York Town Square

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Floorola shifted from waxing floors to scrubbing Axis foes

Floorola’s Kay Busser at work on the floor at this World War II defense industry. Also of interest: Check out these stories and photos about York County in World War II.

Al Savard, sav4940@comcast.net, works for Motion Industries, owner of the old Floorola Building at 560 Maryland Avenue.
He read my York Sunday News column that touched on World War II’s York Plan and is seeking information on Floorola.
The company is a good example of a local factory that effectively retooled for defense purposes and benefited from cooperative agreements with other York companies to score large defense contracts – the York Plan.
I included some information and photos on Floorola in my World War II history “In the thick of the fight” and Georg Sheets had a brief explanation about the company in his “Made in York:”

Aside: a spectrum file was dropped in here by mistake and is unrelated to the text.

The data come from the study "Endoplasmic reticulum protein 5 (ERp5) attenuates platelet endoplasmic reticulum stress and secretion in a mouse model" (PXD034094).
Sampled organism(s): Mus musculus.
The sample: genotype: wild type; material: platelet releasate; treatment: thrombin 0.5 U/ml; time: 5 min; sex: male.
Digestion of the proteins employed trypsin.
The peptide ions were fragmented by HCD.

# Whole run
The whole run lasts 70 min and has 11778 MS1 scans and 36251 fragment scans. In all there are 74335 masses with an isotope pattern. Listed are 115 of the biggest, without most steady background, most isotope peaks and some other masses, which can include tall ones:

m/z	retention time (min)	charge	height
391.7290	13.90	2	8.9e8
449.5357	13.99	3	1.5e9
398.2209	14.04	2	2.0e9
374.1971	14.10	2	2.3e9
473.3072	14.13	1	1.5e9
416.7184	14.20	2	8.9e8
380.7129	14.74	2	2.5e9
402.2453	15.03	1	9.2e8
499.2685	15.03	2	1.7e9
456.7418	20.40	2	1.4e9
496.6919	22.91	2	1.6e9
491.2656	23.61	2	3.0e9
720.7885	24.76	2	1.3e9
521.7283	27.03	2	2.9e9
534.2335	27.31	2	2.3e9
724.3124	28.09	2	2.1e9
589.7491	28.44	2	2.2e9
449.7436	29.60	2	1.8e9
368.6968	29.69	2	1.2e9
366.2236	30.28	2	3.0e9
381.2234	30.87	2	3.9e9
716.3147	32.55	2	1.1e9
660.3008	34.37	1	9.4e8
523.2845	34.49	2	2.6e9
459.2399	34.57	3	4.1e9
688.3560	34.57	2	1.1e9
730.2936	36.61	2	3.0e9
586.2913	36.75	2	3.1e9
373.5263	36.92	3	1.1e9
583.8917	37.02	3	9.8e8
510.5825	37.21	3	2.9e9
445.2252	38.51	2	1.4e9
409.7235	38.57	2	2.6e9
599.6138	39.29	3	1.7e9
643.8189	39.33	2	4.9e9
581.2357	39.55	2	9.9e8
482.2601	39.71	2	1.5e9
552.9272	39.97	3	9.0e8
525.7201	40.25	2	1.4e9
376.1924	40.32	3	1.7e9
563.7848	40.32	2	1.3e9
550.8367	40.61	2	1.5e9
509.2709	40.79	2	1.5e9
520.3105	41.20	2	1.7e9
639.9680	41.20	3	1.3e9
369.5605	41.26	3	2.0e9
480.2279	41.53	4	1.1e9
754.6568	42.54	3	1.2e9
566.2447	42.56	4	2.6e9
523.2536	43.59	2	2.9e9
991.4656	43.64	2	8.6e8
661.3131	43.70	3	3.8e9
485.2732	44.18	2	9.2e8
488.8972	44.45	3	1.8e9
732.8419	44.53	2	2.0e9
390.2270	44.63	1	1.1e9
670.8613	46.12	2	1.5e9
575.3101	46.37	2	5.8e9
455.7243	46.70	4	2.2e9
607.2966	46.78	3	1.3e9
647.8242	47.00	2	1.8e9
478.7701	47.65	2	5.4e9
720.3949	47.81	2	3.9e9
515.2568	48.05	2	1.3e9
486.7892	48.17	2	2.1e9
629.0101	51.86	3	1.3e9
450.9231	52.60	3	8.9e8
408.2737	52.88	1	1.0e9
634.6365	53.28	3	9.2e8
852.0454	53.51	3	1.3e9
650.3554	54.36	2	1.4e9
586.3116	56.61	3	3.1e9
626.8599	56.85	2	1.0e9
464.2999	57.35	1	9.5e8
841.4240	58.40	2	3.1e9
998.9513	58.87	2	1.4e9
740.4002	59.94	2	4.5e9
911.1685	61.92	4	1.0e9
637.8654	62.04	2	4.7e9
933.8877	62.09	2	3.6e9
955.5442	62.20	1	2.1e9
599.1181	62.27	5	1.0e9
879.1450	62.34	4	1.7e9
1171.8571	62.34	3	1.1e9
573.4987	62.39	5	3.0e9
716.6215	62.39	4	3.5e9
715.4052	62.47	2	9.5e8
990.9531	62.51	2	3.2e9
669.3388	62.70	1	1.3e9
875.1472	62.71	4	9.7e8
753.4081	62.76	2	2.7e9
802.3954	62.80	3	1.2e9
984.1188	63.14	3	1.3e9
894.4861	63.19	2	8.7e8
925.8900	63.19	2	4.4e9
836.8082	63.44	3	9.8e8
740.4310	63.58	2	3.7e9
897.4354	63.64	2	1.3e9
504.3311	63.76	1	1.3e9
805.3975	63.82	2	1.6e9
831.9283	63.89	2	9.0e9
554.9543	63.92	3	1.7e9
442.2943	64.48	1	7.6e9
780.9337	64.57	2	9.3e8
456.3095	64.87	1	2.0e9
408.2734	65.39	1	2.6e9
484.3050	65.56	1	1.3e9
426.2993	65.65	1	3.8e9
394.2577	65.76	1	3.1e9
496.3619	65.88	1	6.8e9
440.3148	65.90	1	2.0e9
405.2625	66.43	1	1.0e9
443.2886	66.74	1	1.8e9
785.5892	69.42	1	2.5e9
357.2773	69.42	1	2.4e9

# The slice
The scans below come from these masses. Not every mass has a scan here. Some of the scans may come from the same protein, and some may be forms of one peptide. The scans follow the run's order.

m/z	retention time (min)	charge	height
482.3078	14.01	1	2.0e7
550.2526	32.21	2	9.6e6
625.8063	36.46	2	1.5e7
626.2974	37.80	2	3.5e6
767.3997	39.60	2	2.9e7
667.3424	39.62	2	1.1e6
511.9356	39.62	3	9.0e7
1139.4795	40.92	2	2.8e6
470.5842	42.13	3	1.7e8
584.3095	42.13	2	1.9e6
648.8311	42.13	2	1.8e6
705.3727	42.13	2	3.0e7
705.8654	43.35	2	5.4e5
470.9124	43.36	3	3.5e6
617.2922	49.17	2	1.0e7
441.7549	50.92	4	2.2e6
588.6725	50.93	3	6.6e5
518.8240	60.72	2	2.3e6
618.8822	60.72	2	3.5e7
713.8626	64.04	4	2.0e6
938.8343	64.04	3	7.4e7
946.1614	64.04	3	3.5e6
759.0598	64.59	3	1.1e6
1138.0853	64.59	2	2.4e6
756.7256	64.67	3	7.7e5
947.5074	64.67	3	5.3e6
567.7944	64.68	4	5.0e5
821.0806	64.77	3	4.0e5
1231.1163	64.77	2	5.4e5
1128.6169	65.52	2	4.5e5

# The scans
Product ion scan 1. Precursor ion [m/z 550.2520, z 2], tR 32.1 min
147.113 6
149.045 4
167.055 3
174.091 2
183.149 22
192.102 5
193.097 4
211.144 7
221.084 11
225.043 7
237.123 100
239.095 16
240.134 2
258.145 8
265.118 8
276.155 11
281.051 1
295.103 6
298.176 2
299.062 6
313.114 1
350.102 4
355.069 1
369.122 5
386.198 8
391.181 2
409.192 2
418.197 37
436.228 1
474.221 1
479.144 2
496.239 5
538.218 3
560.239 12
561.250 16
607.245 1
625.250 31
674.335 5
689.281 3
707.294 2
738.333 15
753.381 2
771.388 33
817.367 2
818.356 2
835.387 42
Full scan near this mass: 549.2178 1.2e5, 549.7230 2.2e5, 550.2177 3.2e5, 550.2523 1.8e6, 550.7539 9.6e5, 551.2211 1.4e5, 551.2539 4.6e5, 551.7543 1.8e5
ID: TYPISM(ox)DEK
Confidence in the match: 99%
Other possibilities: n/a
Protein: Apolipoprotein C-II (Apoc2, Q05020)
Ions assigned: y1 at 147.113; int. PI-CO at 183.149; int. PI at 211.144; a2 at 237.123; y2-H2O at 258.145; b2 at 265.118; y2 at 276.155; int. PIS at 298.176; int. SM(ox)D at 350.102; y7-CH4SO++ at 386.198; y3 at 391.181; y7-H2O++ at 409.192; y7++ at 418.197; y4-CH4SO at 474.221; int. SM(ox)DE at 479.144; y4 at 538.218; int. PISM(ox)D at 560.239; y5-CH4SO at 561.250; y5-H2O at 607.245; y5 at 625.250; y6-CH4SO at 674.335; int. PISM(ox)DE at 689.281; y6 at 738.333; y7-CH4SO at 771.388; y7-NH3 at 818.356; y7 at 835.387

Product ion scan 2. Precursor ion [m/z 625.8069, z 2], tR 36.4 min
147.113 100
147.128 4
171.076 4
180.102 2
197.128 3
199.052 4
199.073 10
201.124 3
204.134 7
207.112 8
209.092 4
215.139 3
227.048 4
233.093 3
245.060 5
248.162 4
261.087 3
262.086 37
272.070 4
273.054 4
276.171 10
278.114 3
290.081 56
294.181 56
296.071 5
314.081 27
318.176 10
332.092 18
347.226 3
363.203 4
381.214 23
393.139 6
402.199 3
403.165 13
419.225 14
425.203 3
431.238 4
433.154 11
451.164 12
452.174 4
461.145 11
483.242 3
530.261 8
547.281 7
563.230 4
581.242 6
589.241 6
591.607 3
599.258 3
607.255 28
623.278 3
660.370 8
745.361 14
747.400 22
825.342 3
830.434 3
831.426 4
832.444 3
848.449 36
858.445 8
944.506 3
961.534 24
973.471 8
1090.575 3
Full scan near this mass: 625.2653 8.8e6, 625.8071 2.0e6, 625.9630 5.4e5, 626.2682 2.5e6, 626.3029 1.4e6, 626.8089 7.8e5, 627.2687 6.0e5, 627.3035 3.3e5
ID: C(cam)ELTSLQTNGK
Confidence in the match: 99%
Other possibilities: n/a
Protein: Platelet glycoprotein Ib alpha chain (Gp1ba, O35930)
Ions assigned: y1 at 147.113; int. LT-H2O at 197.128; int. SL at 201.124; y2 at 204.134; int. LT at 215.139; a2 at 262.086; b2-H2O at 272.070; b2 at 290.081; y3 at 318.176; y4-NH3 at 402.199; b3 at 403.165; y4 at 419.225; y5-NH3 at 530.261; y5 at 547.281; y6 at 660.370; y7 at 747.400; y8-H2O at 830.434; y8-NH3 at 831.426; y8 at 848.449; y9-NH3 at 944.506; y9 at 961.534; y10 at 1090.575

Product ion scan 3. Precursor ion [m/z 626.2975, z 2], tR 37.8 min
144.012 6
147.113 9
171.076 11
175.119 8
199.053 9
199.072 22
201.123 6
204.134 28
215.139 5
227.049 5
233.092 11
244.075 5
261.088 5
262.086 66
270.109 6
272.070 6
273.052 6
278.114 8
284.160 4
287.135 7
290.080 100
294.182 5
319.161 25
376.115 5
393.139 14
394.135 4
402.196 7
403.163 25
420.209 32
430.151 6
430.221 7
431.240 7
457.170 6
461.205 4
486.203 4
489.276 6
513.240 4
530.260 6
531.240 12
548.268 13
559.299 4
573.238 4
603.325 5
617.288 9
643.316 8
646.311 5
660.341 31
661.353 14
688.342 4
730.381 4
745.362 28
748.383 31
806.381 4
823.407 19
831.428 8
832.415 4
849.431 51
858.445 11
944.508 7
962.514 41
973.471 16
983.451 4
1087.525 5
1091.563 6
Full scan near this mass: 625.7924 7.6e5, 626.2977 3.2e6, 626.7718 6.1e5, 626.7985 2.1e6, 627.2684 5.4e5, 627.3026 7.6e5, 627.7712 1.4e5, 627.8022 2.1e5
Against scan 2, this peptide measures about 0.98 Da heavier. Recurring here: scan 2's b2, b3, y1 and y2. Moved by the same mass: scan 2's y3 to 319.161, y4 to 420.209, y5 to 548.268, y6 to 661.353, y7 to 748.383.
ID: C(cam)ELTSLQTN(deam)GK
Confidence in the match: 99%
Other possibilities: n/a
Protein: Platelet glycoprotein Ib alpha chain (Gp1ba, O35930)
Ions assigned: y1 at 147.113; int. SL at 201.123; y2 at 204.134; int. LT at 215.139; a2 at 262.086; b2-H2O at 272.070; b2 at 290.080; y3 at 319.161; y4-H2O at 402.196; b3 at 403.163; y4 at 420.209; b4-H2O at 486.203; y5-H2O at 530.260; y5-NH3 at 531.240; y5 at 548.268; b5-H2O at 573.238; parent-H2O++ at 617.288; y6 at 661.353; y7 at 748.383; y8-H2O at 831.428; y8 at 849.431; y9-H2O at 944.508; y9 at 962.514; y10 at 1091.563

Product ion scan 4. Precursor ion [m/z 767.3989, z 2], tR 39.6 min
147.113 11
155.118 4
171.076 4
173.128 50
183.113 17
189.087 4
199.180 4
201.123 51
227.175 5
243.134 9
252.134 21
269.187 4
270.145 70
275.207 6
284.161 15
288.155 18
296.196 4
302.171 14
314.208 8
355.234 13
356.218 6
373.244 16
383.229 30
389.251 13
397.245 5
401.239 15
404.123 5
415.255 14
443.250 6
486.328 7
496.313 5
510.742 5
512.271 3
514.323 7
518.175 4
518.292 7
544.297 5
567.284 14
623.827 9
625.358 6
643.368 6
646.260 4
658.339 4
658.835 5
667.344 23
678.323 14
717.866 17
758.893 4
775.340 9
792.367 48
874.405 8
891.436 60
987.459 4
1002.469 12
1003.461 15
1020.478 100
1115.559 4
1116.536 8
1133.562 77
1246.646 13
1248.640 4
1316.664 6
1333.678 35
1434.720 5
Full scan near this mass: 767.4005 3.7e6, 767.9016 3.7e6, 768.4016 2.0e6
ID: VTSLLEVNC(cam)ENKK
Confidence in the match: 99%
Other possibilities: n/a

floMaryland Avenue’s Floorola converted its operations to defense work. Floorola is long gone, but there’s still an manufacturing operations on this site in northwest York, Pa.

Before the war, Floorola produced floor waxing, polishing and scrubbing machines. During the war, it adapted its production lines to make radar parts for the Signal Corps, Bofors gun parts, Army/Navy aircraft parts, trench mortar parts. It machined shells for 105 mm guns.
Early on, Kay Busser, assistant to owner Ernest Newcomer, sought business from York Safe & Lock.
Here’s the neat thing: The shop became so busy that Busser, herself, gained an assistant to ease the workload.
Al Savard wrote that an unused flagpole stands in the parking area in front of the former Floorola building. He has learned that it was put up as a flag memorial to those who died in the war.
I bounce Al’s question to you:
“Do you have any additional information on Floorola and the flag pole? I would greatly appreciate any information or leads that you could give me on these.”